Finding Vivian Maier isn’t particularly experimental or innovative in form, and suffers from a bit of structural scrambling when the narrative veers abruptly at one point. But it does a good and moving job of telling the story of Maier, which is the most important and interesting thing under discussion. Maier’s life was — if not tragic, then certainly sad. As she grew older, her eccentricities overtook her. She became increasingly paranoid and stopped being employable, which means she also stopped having a home. She was briefly homeless, until a few of her former charges who had thought of her as a second mother pooled their resources to help. They got her an apartment where she scraped by alone, dumpster diving, and spending her days sitting on a bench in a nearby park. She became — and the film emphasizes this to great effect — one of those characters her younger self would have photographed: a crazy old poor lady. “There’s a lot of eccentric people around here, and I just thought she was one of them,” says a former neighbor.
One day Maier fell. An ambulance came to take her away, and “that was it,” says the neighbor. The same men who paid for her apartment buried her in a strawberry patch where she used to take them to play.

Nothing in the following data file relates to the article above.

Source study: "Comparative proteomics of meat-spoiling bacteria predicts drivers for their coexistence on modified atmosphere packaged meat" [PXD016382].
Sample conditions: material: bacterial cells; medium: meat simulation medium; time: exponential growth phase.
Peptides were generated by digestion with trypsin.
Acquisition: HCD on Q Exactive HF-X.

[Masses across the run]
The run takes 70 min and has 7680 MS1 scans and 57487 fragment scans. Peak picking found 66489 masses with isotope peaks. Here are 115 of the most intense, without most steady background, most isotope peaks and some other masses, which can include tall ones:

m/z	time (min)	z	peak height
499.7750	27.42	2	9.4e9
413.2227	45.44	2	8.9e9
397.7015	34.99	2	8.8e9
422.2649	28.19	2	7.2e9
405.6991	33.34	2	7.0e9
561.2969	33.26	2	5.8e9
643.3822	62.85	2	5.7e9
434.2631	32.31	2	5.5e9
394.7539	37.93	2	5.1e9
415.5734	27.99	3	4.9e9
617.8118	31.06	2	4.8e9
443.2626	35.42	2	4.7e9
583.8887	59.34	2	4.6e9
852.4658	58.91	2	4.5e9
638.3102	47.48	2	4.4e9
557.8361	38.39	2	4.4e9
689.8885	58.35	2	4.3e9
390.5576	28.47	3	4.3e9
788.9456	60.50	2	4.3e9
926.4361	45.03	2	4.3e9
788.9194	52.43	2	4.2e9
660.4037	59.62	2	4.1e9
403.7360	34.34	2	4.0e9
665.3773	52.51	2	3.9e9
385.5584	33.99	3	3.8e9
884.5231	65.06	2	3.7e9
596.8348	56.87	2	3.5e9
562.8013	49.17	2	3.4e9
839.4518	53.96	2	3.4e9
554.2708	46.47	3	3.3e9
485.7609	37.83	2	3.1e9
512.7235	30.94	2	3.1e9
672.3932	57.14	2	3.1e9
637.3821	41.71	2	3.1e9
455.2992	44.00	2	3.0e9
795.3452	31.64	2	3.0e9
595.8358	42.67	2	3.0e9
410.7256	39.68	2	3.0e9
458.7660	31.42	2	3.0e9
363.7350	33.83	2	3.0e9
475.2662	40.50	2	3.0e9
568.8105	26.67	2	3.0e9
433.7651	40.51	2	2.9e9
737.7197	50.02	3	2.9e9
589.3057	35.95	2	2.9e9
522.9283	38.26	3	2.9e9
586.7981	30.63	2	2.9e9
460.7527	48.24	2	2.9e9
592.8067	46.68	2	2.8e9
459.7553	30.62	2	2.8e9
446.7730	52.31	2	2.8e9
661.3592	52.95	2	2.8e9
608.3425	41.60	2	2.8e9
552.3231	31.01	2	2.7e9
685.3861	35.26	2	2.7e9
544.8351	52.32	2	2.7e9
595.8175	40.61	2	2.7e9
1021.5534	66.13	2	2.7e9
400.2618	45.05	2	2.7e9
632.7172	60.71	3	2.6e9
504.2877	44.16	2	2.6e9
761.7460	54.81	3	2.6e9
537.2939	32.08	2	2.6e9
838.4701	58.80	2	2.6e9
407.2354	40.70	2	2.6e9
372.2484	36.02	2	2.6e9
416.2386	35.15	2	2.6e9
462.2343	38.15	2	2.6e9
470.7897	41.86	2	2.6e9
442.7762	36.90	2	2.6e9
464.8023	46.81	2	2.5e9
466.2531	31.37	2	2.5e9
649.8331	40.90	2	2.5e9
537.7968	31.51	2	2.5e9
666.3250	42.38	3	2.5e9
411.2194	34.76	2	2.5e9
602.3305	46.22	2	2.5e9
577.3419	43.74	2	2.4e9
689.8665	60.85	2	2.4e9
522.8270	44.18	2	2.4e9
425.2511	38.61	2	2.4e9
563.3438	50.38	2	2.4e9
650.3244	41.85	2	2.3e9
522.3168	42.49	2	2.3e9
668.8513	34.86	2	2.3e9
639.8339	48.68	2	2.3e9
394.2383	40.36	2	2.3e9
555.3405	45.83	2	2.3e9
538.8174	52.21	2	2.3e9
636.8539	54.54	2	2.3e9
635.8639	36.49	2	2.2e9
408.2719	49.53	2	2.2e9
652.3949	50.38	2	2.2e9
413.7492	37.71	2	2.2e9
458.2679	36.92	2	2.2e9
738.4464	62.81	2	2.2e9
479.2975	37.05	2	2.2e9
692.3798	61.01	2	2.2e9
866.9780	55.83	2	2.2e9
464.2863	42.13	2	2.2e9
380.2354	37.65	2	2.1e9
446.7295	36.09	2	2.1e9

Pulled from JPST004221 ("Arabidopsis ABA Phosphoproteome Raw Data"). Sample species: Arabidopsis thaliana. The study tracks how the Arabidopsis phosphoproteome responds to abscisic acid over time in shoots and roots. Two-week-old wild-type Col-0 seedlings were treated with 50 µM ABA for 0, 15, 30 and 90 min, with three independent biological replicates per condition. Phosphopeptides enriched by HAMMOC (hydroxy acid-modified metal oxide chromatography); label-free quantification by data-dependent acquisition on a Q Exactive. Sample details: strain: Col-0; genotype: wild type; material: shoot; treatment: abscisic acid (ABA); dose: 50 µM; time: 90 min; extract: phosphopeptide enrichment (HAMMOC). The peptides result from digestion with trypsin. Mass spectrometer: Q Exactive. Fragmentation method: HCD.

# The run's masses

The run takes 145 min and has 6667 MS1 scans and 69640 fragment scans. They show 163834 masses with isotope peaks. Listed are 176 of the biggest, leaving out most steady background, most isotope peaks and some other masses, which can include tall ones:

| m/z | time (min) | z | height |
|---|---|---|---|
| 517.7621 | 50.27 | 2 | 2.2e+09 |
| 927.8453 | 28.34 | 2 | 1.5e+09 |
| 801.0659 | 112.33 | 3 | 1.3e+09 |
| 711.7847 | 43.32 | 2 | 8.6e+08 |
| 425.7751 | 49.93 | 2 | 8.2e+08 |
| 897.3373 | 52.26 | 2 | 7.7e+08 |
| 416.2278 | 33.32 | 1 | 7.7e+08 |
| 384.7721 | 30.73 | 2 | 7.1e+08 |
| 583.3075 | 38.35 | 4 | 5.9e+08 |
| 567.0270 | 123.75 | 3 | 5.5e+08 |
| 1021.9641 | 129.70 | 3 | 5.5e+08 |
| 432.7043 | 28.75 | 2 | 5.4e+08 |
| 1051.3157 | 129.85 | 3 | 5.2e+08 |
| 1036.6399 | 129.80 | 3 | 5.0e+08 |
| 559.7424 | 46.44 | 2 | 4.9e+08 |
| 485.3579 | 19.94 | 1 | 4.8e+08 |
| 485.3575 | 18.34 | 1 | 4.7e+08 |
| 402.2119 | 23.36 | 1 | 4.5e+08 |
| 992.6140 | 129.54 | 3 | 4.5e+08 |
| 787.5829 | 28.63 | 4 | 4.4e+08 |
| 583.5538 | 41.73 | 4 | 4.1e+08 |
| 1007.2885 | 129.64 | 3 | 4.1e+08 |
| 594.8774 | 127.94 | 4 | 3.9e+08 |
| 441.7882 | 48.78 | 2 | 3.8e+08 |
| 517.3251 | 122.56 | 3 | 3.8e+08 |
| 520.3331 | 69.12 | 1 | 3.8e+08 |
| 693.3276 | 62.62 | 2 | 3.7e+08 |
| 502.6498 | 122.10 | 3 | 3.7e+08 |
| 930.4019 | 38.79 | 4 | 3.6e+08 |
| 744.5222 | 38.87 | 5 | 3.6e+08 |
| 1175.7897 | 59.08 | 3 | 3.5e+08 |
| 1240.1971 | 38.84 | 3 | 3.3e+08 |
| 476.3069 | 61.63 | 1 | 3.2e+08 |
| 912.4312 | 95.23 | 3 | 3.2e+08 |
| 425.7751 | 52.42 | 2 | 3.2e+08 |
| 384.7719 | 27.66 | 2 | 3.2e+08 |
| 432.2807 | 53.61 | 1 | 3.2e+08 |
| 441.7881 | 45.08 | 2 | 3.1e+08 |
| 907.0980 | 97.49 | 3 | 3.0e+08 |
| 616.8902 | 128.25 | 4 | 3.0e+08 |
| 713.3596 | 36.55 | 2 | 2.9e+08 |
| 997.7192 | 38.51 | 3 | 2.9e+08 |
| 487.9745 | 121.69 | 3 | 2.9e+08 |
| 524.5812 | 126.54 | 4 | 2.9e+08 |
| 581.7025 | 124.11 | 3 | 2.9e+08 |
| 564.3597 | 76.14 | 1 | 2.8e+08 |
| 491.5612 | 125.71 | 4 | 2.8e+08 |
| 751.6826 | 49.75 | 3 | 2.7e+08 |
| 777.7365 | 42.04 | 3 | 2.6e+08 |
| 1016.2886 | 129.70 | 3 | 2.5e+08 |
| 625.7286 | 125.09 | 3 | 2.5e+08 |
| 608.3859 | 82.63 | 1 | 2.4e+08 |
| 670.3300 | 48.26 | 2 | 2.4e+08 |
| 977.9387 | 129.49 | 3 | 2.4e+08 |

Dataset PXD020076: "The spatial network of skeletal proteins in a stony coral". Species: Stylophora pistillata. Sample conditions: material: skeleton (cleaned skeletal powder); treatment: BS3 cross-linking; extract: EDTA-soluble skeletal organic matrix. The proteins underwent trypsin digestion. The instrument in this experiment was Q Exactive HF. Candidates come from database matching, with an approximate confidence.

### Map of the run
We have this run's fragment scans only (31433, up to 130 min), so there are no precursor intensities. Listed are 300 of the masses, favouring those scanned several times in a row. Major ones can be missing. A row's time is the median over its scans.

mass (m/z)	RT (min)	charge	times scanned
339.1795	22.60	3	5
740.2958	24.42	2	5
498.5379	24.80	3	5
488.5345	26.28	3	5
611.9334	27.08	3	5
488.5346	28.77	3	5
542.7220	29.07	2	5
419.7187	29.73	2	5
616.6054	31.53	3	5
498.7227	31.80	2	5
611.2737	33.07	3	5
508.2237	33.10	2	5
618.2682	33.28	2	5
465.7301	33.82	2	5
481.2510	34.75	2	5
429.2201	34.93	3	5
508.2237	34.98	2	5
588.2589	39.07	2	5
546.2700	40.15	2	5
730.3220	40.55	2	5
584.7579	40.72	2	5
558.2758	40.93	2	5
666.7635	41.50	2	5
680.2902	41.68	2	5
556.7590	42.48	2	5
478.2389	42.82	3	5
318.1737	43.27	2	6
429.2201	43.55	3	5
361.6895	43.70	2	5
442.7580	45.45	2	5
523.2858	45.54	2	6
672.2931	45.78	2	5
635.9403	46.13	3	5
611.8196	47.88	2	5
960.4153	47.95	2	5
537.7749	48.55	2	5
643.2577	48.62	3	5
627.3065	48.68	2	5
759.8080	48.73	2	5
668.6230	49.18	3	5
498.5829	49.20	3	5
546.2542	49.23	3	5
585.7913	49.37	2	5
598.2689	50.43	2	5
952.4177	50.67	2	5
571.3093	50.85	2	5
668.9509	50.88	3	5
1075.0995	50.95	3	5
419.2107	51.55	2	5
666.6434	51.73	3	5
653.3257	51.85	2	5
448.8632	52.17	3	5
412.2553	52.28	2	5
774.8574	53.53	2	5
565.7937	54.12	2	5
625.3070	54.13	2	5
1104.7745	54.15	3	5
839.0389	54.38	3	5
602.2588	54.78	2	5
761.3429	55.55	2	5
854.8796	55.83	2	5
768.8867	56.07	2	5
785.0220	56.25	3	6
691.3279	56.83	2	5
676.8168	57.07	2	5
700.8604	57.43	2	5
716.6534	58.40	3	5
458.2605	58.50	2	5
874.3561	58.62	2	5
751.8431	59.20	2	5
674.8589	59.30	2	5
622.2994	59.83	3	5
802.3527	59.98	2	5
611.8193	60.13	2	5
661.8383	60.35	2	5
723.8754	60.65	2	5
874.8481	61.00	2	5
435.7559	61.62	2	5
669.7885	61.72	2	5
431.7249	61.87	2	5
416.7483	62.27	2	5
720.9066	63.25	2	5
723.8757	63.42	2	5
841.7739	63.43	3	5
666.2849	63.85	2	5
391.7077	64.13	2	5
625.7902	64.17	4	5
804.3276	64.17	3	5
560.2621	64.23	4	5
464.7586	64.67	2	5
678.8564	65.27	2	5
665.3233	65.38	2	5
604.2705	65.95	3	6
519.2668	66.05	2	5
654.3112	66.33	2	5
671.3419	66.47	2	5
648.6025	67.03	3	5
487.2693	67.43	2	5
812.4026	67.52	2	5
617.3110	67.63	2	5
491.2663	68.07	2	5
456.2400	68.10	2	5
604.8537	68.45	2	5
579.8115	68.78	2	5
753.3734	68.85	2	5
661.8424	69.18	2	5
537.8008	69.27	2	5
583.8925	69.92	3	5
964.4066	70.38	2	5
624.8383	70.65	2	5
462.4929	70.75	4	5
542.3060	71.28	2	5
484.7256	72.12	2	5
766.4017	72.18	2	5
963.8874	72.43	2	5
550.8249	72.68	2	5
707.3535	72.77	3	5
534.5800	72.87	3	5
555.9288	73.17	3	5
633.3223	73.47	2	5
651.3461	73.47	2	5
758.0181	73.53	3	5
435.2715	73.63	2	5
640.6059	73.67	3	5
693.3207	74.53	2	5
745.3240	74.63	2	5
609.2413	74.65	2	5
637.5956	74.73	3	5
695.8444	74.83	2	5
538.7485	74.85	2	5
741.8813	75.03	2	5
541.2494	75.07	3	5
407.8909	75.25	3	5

Would things have been different if she had put herself out there, tried to sell her photographs, made a career out of the hobby she clearly loved? The words of one former employer, who also considered herself Maier’s friend, resonate: “Obviously the woman was so creative, and it must have been so galling to just … be a maid.” But even after all that Maloof has uncovered, it remains impossible to know. We’ll keep searching for Vivian Maier, but we will never completely find her.
Finding Vivian Maier is playing in select theaters throughout the country.
As arts communities around the world experience a time of challenge and change, accessible, independent reporting on these developments is more important than ever.
Please consider supporting our journalism, and help keep our independent reporting free and accessible to all.